Finally, we’ll close with a brief mention of the coolest feature of Google Wave. That is its expandability which is enabled by incorporating bots and gadgets into any wave. As you might imagine, these extensions can do almost anything… good or bad. Here’s a short list of what has been developed and what’s already on the radar in just a few short weeks:

Chatbots
Eliza – ogenex@appspot.com – An implementation of the Eliza chatbot borrowed from the NLTK.
Elize – elizarobot@appspot.com – Is one of the first robots that was created by non Googler and is very useful if you are feeling alone in your Google Wave client.
Rude chatbot – notatory@appspot.com – An obnoxious chatbot borrowed from the Natural Language Processing Toolkit.
TooAngel Wave – In Progress – tooangel-wave@appspot.com – A self learning robot, that will respond to a reply in a more humanoid way

Conversion
BotURL – boturl@appspot.com – A URL Linker that replaces full URLs with hyperlinks.
Calcbot – calcbot@appspot.com – This bot will do in place calculations for simple mathematical expressions and allow you to use user defined variables.
Cartoony – cartoonybot@appspot.com – Replaces the text of every submitted blip with a cartoon balloon that contains the text instead. Colors the balloons based on username.
Dice Bot – dice-bot@appspot.com – Dice-rolling bot. Dice Bot will replace XdY (X is the number of dice; Y is the number of sides) with the results of those rolls.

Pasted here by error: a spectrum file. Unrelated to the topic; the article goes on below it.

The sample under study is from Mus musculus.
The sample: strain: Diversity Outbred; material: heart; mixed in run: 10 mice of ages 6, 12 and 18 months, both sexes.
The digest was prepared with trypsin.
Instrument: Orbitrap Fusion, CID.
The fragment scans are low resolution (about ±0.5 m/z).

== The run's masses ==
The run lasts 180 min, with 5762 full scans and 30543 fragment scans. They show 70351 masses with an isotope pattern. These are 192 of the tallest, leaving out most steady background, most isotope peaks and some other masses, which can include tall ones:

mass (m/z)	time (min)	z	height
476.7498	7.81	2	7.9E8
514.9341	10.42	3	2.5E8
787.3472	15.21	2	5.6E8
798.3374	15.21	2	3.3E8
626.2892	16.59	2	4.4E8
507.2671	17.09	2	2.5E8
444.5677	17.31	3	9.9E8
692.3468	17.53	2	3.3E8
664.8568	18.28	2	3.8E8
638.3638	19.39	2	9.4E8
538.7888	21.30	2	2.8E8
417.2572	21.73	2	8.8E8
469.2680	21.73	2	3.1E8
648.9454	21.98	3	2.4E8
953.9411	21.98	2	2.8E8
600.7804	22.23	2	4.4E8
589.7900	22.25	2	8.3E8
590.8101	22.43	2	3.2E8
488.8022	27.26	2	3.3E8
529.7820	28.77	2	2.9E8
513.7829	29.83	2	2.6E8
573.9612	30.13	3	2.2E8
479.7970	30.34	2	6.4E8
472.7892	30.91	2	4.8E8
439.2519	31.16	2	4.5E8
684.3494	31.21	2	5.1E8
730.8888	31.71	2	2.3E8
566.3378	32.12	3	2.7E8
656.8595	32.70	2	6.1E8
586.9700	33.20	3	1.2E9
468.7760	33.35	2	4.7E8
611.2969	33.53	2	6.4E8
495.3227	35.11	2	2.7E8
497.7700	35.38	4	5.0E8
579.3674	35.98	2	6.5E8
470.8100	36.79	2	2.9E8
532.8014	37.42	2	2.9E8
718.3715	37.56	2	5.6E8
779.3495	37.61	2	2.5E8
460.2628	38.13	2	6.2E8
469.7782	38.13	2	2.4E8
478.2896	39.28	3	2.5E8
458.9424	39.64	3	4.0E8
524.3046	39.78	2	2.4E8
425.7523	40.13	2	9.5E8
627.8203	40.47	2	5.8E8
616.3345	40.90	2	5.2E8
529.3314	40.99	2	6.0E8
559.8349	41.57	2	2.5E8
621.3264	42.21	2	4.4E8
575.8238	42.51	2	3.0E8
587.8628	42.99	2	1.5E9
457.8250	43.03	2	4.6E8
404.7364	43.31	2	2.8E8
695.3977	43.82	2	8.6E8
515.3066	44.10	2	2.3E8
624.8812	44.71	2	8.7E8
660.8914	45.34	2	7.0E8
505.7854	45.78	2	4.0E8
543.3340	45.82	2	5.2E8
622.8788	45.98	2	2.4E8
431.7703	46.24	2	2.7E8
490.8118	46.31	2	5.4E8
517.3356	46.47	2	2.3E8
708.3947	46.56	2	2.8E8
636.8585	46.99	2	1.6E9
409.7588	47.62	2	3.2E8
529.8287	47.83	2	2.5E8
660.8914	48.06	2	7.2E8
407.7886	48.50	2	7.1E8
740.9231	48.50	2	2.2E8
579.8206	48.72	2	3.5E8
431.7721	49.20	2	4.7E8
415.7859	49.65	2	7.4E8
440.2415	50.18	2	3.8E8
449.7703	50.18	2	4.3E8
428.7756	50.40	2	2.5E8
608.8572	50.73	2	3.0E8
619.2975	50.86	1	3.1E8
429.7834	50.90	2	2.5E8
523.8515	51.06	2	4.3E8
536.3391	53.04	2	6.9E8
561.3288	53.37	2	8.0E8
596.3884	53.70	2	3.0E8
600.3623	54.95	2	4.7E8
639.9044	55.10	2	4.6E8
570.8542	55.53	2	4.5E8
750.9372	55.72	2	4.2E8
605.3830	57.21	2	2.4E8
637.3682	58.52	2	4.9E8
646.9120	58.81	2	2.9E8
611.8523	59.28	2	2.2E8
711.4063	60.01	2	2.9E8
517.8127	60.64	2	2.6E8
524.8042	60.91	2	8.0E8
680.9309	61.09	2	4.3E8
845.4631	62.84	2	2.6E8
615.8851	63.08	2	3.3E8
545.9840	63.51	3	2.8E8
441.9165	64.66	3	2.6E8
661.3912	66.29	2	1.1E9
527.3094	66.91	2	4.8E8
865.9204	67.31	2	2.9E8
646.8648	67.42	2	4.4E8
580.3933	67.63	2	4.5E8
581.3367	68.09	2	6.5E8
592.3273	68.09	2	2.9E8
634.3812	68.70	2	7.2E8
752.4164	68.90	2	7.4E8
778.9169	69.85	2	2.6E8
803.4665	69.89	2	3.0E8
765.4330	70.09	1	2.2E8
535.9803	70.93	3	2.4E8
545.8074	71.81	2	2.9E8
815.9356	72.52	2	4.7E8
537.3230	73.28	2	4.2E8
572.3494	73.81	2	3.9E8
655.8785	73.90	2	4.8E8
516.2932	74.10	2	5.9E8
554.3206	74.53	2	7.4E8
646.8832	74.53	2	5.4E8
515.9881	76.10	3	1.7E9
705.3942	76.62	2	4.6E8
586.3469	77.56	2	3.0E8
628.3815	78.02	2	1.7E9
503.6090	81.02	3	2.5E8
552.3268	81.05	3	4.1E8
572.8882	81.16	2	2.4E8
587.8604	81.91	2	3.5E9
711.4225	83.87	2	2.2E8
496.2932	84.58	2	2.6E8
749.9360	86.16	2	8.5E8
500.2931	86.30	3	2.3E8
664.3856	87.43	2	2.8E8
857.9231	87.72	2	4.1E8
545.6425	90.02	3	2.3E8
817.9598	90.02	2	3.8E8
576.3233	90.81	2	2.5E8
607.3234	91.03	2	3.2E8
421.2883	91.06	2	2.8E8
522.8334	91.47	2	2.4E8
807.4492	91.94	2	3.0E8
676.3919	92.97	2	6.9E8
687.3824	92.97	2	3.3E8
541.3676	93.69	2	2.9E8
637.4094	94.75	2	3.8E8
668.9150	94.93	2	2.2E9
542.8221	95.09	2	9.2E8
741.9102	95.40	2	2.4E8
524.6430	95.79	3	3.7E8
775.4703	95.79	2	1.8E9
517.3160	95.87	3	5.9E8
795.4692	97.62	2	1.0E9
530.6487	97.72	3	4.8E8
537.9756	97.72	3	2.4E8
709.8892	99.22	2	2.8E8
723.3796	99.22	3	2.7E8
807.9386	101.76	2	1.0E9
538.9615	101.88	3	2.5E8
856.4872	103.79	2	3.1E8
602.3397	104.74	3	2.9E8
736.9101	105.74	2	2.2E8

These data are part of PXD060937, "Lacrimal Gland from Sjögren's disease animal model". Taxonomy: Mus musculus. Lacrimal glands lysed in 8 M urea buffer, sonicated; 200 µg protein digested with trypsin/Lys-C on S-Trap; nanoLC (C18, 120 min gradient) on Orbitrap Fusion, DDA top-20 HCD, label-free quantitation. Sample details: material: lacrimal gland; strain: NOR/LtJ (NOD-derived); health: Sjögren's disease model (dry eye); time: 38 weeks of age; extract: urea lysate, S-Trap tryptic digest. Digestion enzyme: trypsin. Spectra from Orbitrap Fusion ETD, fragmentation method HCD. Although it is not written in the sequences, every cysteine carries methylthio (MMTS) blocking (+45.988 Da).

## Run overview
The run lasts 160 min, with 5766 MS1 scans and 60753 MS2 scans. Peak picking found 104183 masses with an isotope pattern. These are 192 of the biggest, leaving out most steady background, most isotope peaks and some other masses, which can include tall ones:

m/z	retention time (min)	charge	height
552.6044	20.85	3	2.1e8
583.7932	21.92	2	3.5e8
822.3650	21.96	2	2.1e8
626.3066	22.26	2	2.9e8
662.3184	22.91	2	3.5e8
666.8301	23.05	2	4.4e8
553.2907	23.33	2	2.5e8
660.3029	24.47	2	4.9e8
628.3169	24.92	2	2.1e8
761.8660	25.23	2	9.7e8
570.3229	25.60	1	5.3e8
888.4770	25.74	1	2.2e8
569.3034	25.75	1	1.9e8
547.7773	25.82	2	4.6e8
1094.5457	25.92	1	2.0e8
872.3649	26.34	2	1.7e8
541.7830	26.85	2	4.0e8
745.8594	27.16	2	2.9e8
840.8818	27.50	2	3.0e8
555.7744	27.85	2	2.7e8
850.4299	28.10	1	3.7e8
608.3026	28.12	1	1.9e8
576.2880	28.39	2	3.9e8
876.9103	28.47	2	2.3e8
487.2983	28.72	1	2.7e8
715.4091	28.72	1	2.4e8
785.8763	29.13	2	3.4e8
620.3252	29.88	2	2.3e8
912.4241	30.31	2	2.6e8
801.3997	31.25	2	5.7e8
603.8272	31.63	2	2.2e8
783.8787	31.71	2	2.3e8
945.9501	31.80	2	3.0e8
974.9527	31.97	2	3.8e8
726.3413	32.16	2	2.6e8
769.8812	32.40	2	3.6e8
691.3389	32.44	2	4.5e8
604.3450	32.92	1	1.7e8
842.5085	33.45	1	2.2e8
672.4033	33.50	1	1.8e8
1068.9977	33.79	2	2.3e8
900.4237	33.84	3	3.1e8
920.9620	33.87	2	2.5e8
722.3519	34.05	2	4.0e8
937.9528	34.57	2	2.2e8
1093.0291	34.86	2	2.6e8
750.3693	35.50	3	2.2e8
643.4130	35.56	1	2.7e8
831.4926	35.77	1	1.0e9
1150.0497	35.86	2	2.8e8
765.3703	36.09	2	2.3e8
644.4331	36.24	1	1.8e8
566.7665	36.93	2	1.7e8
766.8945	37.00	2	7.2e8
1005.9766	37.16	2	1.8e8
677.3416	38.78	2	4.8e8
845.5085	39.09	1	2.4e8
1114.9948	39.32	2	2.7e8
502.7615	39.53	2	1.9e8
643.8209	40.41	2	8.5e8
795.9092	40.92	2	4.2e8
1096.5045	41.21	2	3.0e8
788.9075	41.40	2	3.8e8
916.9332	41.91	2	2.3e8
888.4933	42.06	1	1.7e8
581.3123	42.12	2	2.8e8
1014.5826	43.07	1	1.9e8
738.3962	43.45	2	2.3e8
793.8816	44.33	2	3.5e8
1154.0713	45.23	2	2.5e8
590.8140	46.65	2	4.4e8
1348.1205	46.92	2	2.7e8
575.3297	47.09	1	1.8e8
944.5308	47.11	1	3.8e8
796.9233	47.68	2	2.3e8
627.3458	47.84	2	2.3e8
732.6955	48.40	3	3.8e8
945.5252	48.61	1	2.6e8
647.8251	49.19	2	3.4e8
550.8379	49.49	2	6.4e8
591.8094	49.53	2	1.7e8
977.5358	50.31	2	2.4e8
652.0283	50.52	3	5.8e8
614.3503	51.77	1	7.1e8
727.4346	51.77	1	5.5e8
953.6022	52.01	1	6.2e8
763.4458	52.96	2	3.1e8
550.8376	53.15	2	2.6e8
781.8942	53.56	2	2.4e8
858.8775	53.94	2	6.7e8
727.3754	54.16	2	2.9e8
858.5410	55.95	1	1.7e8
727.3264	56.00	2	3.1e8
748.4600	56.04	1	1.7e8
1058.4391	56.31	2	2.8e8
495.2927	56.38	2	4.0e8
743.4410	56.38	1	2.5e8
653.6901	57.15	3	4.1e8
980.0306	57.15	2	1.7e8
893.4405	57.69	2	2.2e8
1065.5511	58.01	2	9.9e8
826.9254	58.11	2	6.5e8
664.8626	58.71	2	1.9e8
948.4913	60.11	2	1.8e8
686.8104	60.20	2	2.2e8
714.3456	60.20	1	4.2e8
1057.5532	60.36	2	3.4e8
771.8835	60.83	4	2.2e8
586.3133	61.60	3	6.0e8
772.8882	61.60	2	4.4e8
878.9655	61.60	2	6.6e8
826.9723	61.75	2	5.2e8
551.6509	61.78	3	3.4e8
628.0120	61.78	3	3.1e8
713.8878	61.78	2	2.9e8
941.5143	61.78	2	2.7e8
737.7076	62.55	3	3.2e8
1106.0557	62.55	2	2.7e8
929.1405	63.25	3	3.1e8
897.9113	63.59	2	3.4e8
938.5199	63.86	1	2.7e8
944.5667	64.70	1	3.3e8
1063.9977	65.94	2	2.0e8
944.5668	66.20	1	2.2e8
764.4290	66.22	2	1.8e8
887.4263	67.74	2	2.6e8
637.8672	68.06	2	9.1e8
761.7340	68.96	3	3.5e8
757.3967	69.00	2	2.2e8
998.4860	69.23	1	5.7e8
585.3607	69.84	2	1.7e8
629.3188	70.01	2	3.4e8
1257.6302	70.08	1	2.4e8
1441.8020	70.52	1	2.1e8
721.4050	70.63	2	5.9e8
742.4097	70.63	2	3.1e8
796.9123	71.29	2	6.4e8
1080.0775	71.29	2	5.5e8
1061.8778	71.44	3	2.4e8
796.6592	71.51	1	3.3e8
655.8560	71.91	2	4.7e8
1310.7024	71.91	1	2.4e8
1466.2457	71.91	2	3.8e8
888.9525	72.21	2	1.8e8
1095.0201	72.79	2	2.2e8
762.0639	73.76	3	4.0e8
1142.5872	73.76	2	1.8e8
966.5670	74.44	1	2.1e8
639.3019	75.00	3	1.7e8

Flippy – flippy-wave@appspot.com – Turns text upside-down.
Fnordlinky – fnordlinks@appspot.com – Replaces “PMID <number>” with article information from PubMed.
Hearty Emobot – hearty-emobot@appspot.com – Replaces ASCII art with wingding characters.
i-cron – i-cron@appspot.com – Evaluates Python expressions. Looks at blips in event, searches for CALC() macros and executes Python code using exec().
Insulty – megabytemb123@appspot.com – Information Needed
IPA Bot – ipa-bot@appspot.com – Changes normal letters into special characters used for phonetics.
Piratify
– piratify@appspot.com – Turns whatever you type into “Pirate Speak” .. Arrrr.
Plotzie – plotzie@appspot.com – Plots sparklines from your data.
Shortee – Wish – Change “c u l8r” to “see you later” etc.
Swedish Chef – borkforceone@appspot.com – Changes english into Swedish-Chef Speak. Bork! Bork!
Syntaxy – kasyntaxy@appspot.com – Syntaxy does blip-by-blip syntax highlighting for a variety of languages including Python, Java, C, C++, html, css and javascript.
Watexy – watexy@appspot.com – Use LaTeX mathematical language in your Waves!
Wikify – wikifier@appspot.com – Replaces specific marked up text with a link to Wikipedia or a description relevant to the marked text.

Games
Hangman – wavehangman@appspot.com – Play Hangman.
Roshambo – roshambowave@appspot.com – Play Roshambo (Rock / Paper / Scissors).
Speedy – Wish – Track the words per minute of all participants, competitive typing!

Groups
Groupy – groupy-robot@appspot.com – Robot to manage groups.

Integration
drop.io – mikeswaverobot@appspot.com – Creates a drop and puts the info into the wave whenever the robot is added as a participant.
OpenAustralia – In Progress – A robot to allow interaction with the OpenAustralia web site.
PlonieBot – In Progress – ploniebot@appspot.com – Brings wave document editing capabilities to the Plone CMS
Poppy – In Progress – poppywave@appspot.com – Helps bridge Google Wave conversations to email users outside the Wave.
Rssybot – rssybot@appspot.com – Turn google wave into an RSS reader!
Starify – starifybot@appspot.com – Lets you star waves, in sort of bookmarking style.